Actually, when they came out in support of what is called homosexuals “marrying” each other, they showed their true colors.
FROM THEIR SITE:
2014 World Vision Board of Directors
James F. Beré Jr., Chair | Chairman and CEO, Alta Resources
Dr. Vinh Chung | Vanguard Skin Specialist, Seasweep survivor
Rev. John Crosby | Pastor, Christ Presbyterian Church
Lisa Trevino Cummins | President, Urban Strategies
Gary Duim, Secretary/Treasurer | Vice Chair, U.S. Bancorp (retired)
Jacquelline Fuller | Director of Giving, Google
Sandy Grubb | Columbia-Willamette Women of Vision, Social
Venture Partners Portland; author
Dr. Stephen A. Hayner | President, Columbia Theological Seminary
Christin McClave | UNIFI Coaching, LLC
Katie Smith Milway | Head, Knowledge Group, The Bridgespan Group; author
John Park, Vice Chair | Senior Project Manager, Google
Deborah Pegues | Author and motivational speaker, The Pegues Group; CFO, Church of God in Christ, West L.A.
Rev. Dr. Soong-Chan Rah | Associate professor, North Park Theological Seminary; urban church planter
Dr. Joan Singleton | Vice President, Milton Hershey School
Richard E. Stearns | President, World Vision U.S.
Roland C. Warren | Board Member, National Fatherhood Initiative CEO, Care Net
Bonnie Wurzbacher | Chief Resource Development Officer, World Vision International
RE: Upwards of 20 percent of the aid World Vision distributes comes from the Federal Government, and their initial decision to hire same-sex married persons looks very much like a pandering to ~that~ funding source,>>>>>>>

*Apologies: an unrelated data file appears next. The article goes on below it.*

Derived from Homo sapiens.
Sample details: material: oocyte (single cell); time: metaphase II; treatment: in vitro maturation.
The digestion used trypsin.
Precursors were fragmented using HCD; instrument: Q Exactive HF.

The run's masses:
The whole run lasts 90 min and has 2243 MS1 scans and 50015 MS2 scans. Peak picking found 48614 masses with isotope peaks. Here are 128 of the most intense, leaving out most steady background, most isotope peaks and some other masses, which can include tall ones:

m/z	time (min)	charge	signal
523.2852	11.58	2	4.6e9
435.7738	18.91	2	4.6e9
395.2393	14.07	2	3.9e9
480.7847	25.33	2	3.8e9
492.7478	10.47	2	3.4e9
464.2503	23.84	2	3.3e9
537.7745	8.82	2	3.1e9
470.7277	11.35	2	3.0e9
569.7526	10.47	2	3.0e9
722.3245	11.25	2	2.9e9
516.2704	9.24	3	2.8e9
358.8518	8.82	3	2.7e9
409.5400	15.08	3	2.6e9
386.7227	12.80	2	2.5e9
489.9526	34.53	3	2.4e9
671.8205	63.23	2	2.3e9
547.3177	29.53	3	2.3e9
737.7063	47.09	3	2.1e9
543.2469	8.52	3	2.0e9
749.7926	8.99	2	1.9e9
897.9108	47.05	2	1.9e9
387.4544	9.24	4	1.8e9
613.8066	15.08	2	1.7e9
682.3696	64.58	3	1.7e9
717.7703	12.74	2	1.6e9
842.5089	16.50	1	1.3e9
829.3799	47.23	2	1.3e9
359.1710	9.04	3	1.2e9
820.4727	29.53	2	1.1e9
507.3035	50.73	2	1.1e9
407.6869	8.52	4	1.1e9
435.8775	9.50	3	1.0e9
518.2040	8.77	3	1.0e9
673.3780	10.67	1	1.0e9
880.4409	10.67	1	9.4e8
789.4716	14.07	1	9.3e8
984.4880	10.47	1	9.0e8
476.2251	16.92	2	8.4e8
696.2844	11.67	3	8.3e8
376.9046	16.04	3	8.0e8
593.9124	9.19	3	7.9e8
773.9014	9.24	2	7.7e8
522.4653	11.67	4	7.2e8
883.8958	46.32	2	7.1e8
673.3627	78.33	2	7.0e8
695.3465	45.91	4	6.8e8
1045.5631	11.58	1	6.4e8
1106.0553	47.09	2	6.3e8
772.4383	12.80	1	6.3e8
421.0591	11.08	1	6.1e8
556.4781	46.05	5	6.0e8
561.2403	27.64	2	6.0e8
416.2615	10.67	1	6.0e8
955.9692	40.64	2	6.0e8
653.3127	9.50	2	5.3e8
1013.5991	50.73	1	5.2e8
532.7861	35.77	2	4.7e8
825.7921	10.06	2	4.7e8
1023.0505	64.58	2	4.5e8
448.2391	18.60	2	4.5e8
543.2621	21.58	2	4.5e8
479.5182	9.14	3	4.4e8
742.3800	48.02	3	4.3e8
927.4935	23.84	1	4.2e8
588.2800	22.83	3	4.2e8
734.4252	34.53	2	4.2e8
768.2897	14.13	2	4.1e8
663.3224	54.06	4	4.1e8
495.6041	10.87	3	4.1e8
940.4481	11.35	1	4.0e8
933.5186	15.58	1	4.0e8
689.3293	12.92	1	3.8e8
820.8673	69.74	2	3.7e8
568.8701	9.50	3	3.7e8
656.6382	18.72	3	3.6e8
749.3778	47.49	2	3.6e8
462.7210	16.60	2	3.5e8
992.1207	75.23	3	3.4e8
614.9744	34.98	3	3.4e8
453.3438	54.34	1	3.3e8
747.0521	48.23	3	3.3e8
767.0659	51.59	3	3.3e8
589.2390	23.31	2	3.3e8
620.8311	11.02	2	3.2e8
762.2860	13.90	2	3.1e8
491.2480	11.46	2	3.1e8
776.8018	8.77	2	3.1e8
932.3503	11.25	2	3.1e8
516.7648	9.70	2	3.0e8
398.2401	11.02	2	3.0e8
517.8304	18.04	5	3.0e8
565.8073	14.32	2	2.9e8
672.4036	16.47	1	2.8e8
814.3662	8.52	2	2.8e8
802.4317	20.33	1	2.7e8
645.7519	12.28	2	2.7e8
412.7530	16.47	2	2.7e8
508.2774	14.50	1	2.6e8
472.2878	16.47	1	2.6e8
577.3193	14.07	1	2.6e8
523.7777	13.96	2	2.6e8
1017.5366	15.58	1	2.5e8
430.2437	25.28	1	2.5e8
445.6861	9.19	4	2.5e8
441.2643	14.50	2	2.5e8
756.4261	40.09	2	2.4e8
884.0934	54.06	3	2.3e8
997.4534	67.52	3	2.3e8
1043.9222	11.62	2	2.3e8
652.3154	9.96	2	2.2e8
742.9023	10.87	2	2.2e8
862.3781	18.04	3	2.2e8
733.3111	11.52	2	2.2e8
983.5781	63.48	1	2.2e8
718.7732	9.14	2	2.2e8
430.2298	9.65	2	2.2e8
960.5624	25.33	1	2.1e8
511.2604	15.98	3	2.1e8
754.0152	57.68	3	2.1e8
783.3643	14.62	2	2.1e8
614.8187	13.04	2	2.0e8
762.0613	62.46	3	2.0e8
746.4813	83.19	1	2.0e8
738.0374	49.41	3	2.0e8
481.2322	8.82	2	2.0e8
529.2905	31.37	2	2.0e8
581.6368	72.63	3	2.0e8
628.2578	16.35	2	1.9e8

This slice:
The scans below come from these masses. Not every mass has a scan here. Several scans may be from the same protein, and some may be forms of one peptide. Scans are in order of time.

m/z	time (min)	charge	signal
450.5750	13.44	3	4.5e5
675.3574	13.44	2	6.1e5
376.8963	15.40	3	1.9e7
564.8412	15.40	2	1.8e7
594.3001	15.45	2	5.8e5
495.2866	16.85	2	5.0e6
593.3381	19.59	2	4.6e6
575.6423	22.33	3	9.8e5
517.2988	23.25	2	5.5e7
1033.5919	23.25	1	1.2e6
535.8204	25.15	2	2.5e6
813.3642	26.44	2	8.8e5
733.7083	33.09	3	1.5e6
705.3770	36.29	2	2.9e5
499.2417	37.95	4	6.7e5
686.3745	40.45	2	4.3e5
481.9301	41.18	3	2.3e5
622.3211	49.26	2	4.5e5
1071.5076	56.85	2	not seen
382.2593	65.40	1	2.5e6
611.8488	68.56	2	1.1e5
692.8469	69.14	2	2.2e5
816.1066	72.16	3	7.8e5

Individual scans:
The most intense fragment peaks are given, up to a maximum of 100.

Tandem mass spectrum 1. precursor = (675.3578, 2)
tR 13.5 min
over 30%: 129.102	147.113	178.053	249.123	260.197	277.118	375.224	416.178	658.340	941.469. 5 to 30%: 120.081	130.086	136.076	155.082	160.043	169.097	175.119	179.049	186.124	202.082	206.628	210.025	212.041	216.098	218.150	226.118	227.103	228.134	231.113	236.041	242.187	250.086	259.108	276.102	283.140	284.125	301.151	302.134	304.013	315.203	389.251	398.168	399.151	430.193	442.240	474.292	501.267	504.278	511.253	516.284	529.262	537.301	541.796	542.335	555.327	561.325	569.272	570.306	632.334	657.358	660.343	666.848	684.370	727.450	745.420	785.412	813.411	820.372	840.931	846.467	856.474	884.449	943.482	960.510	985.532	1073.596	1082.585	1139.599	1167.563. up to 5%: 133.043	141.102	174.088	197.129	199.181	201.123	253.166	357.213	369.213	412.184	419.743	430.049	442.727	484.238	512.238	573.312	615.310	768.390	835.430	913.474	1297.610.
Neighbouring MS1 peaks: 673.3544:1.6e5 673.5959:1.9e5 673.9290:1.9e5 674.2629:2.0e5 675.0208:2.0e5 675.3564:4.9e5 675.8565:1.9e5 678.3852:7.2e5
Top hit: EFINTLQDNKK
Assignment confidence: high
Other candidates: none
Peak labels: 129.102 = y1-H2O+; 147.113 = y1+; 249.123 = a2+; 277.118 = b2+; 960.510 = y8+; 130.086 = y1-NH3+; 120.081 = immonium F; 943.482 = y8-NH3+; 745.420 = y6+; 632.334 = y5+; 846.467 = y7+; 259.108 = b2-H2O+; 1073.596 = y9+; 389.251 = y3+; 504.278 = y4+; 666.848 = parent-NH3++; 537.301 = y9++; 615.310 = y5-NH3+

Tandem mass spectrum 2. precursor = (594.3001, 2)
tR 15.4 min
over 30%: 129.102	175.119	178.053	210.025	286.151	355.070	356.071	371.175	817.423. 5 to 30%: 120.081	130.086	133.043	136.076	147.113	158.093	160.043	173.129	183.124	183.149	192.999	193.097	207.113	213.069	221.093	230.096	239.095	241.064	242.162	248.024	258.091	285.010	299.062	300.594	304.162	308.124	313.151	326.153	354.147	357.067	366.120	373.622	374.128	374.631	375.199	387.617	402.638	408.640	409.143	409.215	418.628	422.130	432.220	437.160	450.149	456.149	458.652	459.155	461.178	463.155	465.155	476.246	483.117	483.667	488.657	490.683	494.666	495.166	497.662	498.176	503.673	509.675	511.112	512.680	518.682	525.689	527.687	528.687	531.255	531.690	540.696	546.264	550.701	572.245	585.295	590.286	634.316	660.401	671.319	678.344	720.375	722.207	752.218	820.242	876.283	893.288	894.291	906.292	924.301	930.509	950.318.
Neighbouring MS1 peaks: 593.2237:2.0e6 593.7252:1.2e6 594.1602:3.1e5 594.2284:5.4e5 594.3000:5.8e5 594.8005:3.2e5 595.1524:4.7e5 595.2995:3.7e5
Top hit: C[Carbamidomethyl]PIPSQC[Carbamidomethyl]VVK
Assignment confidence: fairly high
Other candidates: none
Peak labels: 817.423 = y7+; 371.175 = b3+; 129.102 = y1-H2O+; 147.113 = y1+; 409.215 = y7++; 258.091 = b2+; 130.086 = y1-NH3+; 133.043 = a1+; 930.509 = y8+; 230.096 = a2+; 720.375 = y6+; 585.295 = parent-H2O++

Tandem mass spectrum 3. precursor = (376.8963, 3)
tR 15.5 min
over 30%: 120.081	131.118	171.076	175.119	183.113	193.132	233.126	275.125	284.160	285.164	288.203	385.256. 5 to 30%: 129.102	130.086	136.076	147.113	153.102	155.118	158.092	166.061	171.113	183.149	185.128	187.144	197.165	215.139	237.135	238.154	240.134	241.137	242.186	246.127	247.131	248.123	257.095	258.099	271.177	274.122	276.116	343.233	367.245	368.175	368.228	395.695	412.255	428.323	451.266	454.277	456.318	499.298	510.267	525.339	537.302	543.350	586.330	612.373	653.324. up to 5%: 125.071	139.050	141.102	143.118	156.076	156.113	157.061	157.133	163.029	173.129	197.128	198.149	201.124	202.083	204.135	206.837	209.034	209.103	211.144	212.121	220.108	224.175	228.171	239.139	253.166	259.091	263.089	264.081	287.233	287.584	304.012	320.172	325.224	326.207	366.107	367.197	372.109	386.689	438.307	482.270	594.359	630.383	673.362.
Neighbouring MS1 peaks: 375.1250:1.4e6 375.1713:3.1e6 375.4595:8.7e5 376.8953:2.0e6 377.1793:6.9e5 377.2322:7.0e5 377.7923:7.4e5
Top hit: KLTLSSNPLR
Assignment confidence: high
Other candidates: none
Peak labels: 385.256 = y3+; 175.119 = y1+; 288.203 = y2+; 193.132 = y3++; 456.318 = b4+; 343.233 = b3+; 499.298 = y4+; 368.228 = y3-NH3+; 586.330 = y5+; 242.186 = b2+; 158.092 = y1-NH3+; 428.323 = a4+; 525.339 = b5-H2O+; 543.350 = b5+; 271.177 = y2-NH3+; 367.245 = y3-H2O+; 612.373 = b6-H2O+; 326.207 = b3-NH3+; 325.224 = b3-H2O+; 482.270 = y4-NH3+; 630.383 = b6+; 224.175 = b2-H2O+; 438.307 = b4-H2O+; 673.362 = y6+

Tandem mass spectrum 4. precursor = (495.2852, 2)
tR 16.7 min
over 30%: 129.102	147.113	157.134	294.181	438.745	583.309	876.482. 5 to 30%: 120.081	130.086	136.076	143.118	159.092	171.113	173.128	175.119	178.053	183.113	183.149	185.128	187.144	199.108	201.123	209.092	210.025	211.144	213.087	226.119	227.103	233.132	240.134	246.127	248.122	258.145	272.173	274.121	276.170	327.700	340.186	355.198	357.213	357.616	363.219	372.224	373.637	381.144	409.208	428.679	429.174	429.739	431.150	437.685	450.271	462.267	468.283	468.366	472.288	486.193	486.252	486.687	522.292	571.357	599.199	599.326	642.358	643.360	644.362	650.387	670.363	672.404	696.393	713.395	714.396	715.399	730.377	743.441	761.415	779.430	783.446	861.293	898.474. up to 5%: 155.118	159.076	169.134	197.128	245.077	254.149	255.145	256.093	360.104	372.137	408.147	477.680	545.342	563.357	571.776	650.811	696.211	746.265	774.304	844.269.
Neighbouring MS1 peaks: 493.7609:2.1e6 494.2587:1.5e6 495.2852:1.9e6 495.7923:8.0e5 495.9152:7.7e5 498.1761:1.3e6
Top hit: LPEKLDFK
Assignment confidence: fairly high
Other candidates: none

In that case the only thing World Vision or any other Christian organization can do to convince me that i can trust them is to stop receiving money from the Government.
Yes, improperly imploring the misapplied “mistake” excuse. That alone is cause for doubt as to the authenticity of their “repentance.”
I’ve been doing Google searches on all these guys. Mostly a bunch of liberals. No surprise.
Can you share some details?
I did not read the whole piece, but I read enough to conclude that the writer is quite naive. One can certainly forgive them, but only a fool would ever trust them again and give them money.
finding references of “social justice”
several are from Presbyterian and Church of Christ churches (both officially recognize gay marriages).
It’s not necessarily a bad thing, though. This whole thing has served to separate some chaff from the wheat. There are many other worthwhile Christian charities in need of support.
I am a Catholic, but I steadfastly refuse to donate to any charity that is sponsored by the United States Conference of Bishops because far too many of them support illegal immigration and think it is their moral duty to help illegals who broke into this country. I do not trust them.
If they're really sorry, they should resign, acknowledging they can no longer be trusted. That's what would demonstrate true regret.
We have to stop letting those who backstab us from having more chances to do so.
What/who is World Vision?
I absolutely despise the manipulation techniques people use against others using Scripture.
And that’s what this article is to try to coerce people into not pulling their funding.
That’s a despicable use of the word of God to put people on a guilt trip when they do right to wrong they’ve seen done.
World Vision recanted when they saw the fallout from their decision. If they had repented and changed their minds on their own, that would be one thing, but they didn’t.
They didn’t *repent* until they saw the backlash and loss of revenue. That is not *repenting* of wrong done. That’s a CYA, ooops, we really blew it, time to backpedal actions.
They can’t be trusted.
Too late. WV already showed its hand.
WV, you’re done.
Again, their 2011 Financial Statements, page 3, “public cash and food commodity grants”, nevermind 20%, it looks like that is about 75% or better of their revenues and probably includes government monies too.
Never again. Its reversal was the real communication: It is only interested in the money.
I think that is the only position of conscience to take. Christians, both Catholic and non-Catholic, really need to be discerning in such matters.